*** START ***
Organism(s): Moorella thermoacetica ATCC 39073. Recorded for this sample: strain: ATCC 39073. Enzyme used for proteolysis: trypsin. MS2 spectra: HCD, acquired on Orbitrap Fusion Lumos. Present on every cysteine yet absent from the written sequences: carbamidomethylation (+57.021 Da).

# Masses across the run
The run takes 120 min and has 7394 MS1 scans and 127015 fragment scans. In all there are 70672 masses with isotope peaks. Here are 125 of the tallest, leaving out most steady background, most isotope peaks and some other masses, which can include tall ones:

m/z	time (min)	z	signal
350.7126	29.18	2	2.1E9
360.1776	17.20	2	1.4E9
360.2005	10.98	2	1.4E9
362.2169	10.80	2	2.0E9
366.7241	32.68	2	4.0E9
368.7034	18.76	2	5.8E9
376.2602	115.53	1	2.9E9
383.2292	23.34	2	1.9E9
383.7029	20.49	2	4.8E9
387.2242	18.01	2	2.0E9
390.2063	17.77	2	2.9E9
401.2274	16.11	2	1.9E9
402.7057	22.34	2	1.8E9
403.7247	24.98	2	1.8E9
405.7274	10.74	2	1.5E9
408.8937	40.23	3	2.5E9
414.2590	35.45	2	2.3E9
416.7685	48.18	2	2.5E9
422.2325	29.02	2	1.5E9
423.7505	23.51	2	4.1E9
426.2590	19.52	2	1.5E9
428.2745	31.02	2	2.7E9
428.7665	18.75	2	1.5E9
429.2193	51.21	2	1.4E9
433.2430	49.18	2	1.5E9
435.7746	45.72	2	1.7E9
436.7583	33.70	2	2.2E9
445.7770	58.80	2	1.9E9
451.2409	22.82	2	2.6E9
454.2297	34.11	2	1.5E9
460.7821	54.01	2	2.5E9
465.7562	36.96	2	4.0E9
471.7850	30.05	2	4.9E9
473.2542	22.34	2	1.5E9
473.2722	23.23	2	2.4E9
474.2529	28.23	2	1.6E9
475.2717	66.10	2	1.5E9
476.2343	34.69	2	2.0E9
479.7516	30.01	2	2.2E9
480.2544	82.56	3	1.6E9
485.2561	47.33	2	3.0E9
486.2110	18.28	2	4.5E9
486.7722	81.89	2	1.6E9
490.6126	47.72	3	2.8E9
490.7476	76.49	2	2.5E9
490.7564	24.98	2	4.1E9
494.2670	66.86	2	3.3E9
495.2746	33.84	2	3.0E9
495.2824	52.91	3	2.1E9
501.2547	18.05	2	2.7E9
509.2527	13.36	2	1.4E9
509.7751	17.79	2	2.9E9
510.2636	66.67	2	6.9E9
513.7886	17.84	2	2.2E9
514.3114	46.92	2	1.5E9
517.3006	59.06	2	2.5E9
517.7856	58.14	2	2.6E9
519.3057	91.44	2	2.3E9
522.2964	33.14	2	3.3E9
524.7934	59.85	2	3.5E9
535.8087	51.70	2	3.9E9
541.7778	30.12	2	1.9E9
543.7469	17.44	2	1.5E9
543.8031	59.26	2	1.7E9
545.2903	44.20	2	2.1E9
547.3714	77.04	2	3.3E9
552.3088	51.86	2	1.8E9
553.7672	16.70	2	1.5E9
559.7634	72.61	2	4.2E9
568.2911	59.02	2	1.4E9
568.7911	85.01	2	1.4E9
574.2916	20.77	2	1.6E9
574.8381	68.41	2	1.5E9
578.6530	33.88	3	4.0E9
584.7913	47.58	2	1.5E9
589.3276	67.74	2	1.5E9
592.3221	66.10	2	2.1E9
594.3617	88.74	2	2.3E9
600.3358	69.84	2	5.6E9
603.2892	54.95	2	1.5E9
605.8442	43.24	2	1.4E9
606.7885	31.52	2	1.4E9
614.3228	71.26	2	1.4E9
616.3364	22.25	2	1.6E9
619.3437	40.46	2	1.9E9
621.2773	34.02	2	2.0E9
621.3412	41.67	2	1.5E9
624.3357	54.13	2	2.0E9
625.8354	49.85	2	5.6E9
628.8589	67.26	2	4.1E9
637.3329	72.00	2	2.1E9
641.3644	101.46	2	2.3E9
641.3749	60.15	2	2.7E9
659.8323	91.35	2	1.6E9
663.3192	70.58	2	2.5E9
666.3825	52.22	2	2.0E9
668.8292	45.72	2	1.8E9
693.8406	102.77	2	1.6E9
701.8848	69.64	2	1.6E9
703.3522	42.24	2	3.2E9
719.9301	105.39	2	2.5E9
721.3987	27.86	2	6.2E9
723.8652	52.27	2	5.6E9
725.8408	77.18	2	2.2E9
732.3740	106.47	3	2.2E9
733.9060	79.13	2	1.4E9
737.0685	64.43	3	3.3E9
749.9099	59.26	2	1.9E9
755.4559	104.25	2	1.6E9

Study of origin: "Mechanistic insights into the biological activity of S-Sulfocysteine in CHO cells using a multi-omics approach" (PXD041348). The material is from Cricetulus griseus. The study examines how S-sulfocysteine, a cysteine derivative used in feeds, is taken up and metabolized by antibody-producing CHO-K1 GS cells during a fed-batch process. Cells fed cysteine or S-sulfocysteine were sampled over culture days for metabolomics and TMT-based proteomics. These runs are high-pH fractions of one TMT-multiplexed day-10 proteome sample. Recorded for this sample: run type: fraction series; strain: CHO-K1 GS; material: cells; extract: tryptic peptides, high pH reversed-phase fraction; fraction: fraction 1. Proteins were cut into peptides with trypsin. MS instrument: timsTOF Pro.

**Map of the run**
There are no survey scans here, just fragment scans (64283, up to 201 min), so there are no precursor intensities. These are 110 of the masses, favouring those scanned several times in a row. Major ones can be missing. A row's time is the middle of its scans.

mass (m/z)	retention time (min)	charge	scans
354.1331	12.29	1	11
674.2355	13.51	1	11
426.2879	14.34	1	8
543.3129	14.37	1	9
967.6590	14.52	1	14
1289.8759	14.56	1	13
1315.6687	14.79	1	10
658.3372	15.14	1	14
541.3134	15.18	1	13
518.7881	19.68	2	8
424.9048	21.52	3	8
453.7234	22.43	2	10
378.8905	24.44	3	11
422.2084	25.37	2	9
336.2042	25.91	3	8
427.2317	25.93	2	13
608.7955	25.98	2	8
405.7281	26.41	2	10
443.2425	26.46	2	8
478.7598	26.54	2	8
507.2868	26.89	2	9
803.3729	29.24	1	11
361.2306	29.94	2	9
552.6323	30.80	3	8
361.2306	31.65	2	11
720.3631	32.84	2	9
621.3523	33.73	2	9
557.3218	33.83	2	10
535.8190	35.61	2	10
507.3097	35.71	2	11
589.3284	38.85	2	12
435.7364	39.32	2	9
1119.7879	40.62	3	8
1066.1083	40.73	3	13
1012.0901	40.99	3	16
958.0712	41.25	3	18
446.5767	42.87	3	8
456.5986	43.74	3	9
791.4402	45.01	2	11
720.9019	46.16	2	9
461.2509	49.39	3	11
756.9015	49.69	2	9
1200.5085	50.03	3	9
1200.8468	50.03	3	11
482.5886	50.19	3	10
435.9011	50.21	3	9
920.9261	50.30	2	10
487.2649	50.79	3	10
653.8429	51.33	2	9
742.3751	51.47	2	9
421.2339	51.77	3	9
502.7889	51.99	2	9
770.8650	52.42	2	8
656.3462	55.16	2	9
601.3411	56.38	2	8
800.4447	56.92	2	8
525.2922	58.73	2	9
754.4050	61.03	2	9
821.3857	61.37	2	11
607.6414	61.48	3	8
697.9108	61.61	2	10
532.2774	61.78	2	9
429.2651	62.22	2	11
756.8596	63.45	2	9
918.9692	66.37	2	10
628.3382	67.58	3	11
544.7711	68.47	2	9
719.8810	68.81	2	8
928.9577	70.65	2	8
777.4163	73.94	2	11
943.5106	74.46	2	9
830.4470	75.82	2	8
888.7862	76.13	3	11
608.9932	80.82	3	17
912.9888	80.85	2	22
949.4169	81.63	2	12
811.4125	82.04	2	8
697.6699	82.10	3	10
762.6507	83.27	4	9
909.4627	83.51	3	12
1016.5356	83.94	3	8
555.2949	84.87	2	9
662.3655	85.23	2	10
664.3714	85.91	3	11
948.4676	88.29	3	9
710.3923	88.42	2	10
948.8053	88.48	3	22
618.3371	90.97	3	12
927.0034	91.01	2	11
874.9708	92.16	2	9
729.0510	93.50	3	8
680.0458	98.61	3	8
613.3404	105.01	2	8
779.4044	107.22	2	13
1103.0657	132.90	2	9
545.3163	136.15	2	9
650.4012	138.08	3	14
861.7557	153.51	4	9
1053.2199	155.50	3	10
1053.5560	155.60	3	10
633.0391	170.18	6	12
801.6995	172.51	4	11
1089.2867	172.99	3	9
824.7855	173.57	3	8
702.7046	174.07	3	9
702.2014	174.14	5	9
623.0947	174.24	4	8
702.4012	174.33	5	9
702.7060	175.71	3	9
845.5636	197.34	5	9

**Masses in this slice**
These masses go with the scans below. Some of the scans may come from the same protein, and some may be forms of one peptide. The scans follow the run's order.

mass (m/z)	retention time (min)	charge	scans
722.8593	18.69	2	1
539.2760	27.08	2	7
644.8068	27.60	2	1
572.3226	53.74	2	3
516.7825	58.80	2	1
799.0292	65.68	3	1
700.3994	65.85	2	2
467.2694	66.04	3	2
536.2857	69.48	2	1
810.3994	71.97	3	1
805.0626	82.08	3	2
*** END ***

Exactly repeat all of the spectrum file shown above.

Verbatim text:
Organism(s): Moorella thermoacetica ATCC 39073. Recorded for this sample: strain: ATCC 39073. Enzyme used for proteolysis: trypsin. MS2 spectra: HCD, acquired on Orbitrap Fusion Lumos. Present on every cysteine yet absent from the written sequences: carbamidomethylation (+57.021 Da).

# Masses across the run
The run takes 120 min and has 7394 MS1 scans and 127015 fragment scans. In all there are 70672 masses with isotope peaks. Here are 125 of the tallest, leaving out most steady background, most isotope peaks and some other masses, which can include tall ones:

m/z	time (min)	z	signal
350.7126	29.18	2	2.1E9
360.1776	17.20	2	1.4E9
360.2005	10.98	2	1.4E9
362.2169	10.80	2	2.0E9
366.7241	32.68	2	4.0E9
368.7034	18.76	2	5.8E9
376.2602	115.53	1	2.9E9
383.2292	23.34	2	1.9E9
383.7029	20.49	2	4.8E9
387.2242	18.01	2	2.0E9
390.2063	17.77	2	2.9E9
401.2274	16.11	2	1.9E9
402.7057	22.34	2	1.8E9
403.7247	24.98	2	1.8E9
405.7274	10.74	2	1.5E9
408.8937	40.23	3	2.5E9
414.2590	35.45	2	2.3E9
416.7685	48.18	2	2.5E9
422.2325	29.02	2	1.5E9
423.7505	23.51	2	4.1E9
426.2590	19.52	2	1.5E9
428.2745	31.02	2	2.7E9
428.7665	18.75	2	1.5E9
429.2193	51.21	2	1.4E9
433.2430	49.18	2	1.5E9
435.7746	45.72	2	1.7E9
436.7583	33.70	2	2.2E9
445.7770	58.80	2	1.9E9
451.2409	22.82	2	2.6E9
454.2297	34.11	2	1.5E9
460.7821	54.01	2	2.5E9
465.7562	36.96	2	4.0E9
471.7850	30.05	2	4.9E9
473.2542	22.34	2	1.5E9
473.2722	23.23	2	2.4E9
474.2529	28.23	2	1.6E9
475.2717	66.10	2	1.5E9
476.2343	34.69	2	2.0E9
479.7516	30.01	2	2.2E9
480.2544	82.56	3	1.6E9
485.2561	47.33	2	3.0E9
486.2110	18.28	2	4.5E9
486.7722	81.89	2	1.6E9
490.6126	47.72	3	2.8E9
490.7476	76.49	2	2.5E9
490.7564	24.98	2	4.1E9
494.2670	66.86	2	3.3E9
495.2746	33.84	2	3.0E9
495.2824	52.91	3	2.1E9
501.2547	18.05	2	2.7E9
509.2527	13.36	2	1.4E9
509.7751	17.79	2	2.9E9
510.2636	66.67	2	6.9E9
513.7886	17.84	2	2.2E9
514.3114	46.92	2	1.5E9
517.3006	59.06	2	2.5E9
517.7856	58.14	2	2.6E9
519.3057	91.44	2	2.3E9
522.2964	33.14	2	3.3E9
524.7934	59.85	2	3.5E9
535.8087	51.70	2	3.9E9
541.7778	30.12	2	1.9E9
543.7469	17.44	2	1.5E9
543.8031	59.26	2	1.7E9
545.2903	44.20	2	2.1E9
547.3714	77.04	2	3.3E9
552.3088	51.86	2	1.8E9
553.7672	16.70	2	1.5E9
559.7634	72.61	2	4.2E9
568.2911	59.02	2	1.4E9
568.7911	85.01	2	1.4E9
574.2916	20.77	2	1.6E9
574.8381	68.41	2	1.5E9
578.6530	33.88	3	4.0E9
584.7913	47.58	2	1.5E9
589.3276	67.74	2	1.5E9
592.3221	66.10	2	2.1E9
594.3617	88.74	2	2.3E9
600.3358	69.84	2	5.6E9
603.2892	54.95	2	1.5E9
605.8442	43.24	2	1.4E9
606.7885	31.52	2	1.4E9
614.3228	71.26	2	1.4E9
616.3364	22.25	2	1.6E9
619.3437	40.46	2	1.9E9
621.2773	34.02	2	2.0E9
621.3412	41.67	2	1.5E9
624.3357	54.13	2	2.0E9
625.8354	49.85	2	5.6E9
628.8589	67.26	2	4.1E9
637.3329	72.00	2	2.1E9
641.3644	101.46	2	2.3E9
641.3749	60.15	2	2.7E9
659.8323	91.35	2	1.6E9
663.3192	70.58	2	2.5E9
666.3825	52.22	2	2.0E9
668.8292	45.72	2	1.8E9
693.8406	102.77	2	1.6E9
701.8848	69.64	2	1.6E9
703.3522	42.24	2	3.2E9
719.9301	105.39	2	2.5E9
721.3987	27.86	2	6.2E9
723.8652	52.27	2	5.6E9
725.8408	77.18	2	2.2E9
732.3740	106.47	3	2.2E9
733.9060	79.13	2	1.4E9
737.0685	64.43	3	3.3E9
749.9099	59.26	2	1.9E9
755.4559	104.25	2	1.6E9

Study of origin: "Mechanistic insights into the biological activity of S-Sulfocysteine in CHO cells using a multi-omics approach" (PXD041348). The material is from Cricetulus griseus. The study examines how S-sulfocysteine, a cysteine derivative used in feeds, is taken up and metabolized by antibody-producing CHO-K1 GS cells during a fed-batch process. Cells fed cysteine or S-sulfocysteine were sampled over culture days for metabolomics and TMT-based proteomics. These runs are high-pH fractions of one TMT-multiplexed day-10 proteome sample. Recorded for this sample: run type: fraction series; strain: CHO-K1 GS; material: cells; extract: tryptic peptides, high pH reversed-phase fraction; fraction: fraction 1. Proteins were cut into peptides with trypsin. MS instrument: timsTOF Pro.

**Map of the run**
There are no survey scans here, just fragment scans (64283, up to 201 min), so there are no precursor intensities. These are 110 of the masses, favouring those scanned several times in a row. Major ones can be missing. A row's time is the middle of its scans.

mass (m/z)	retention time (min)	charge	scans
354.1331	12.29	1	11
674.2355	13.51	1	11
426.2879	14.34	1	8
543.3129	14.37	1	9
967.6590	14.52	1	14
1289.8759	14.56	1	13
1315.6687	14.79	1	10
658.3372	15.14	1	14
541.3134	15.18	1	13
518.7881	19.68	2	8
424.9048	21.52	3	8
453.7234	22.43	2	10
378.8905	24.44	3	11
422.2084	25.37	2	9
336.2042	25.91	3	8
427.2317	25.93	2	13
608.7955	25.98	2	8
405.7281	26.41	2	10
443.2425	26.46	2	8
478.7598	26.54	2	8
507.2868	26.89	2	9
803.3729	29.24	1	11
361.2306	29.94	2	9
552.6323	30.80	3	8
361.2306	31.65	2	11
720.3631	32.84	2	9
621.3523	33.73	2	9
557.3218	33.83	2	10
535.8190	35.61	2	10
507.3097	35.71	2	11
589.3284	38.85	2	12
435.7364	39.32	2	9
1119.7879	40.62	3	8
1066.1083	40.73	3	13
1012.0901	40.99	3	16
958.0712	41.25	3	18
446.5767	42.87	3	8
456.5986	43.74	3	9
791.4402	45.01	2	11
720.9019	46.16	2	9
461.2509	49.39	3	11
756.9015	49.69	2	9
1200.5085	50.03	3	9
1200.8468	50.03	3	11
482.5886	50.19	3	10
435.9011	50.21	3	9
920.9261	50.30	2	10
487.2649	50.79	3	10
653.8429	51.33	2	9
742.3751	51.47	2	9
421.2339	51.77	3	9
502.7889	51.99	2	9
770.8650	52.42	2	8
656.3462	55.16	2	9
601.3411	56.38	2	8
800.4447	56.92	2	8
525.2922	58.73	2	9
754.4050	61.03	2	9
821.3857	61.37	2	11
607.6414	61.48	3	8
697.9108	61.61	2	10
532.2774	61.78	2	9
429.2651	62.22	2	11
756.8596	63.45	2	9
918.9692	66.37	2	10
628.3382	67.58	3	11
544.7711	68.47	2	9
719.8810	68.81	2	8
928.9577	70.65	2	8
777.4163	73.94	2	11
943.5106	74.46	2	9
830.4470	75.82	2	8
888.7862	76.13	3	11
608.9932	80.82	3	17
912.9888	80.85	2	22
949.4169	81.63	2	12
811.4125	82.04	2	8
697.6699	82.10	3	10
762.6507	83.27	4	9
909.4627	83.51	3	12
1016.5356	83.94	3	8
555.2949	84.87	2	9
662.3655	85.23	2	10
664.3714	85.91	3	11
948.4676	88.29	3	9
710.3923	88.42	2	10
948.8053	88.48	3	22
618.3371	90.97	3	12
927.0034	91.01	2	11
874.9708	92.16	2	9
729.0510	93.50	3	8
680.0458	98.61	3	8
613.3404	105.01	2	8
779.4044	107.22	2	13
1103.0657	132.90	2	9
545.3163	136.15	2	9
650.4012	138.08	3	14
861.7557	153.51	4	9
1053.2199	155.50	3	10
1053.5560	155.60	3	10
633.0391	170.18	6	12
801.6995	172.51	4	11
1089.2867	172.99	3	9
824.7855	173.57	3	8
702.7046	174.07	3	9
702.2014	174.14	5	9
623.0947	174.24	4	8
702.4012	174.33	5	9
702.7060	175.71	3	9
845.5636	197.34	5	9

**Masses in this slice**
These masses go with the scans below. Some of the scans may come from the same protein, and some may be forms of one peptide. The scans follow the run's order.

mass (m/z)	retention time (min)	charge	scans
722.8593	18.69	2	1
539.2760	27.08	2	7
644.8068	27.60	2	1
572.3226	53.74	2	3
516.7825	58.80	2	1
799.0292	65.68	3	1
700.3994	65.85	2	2
467.2694	66.04	3	2
536.2857	69.48	2	1
810.3994	71.97	3	1
805.0626	82.08	3	2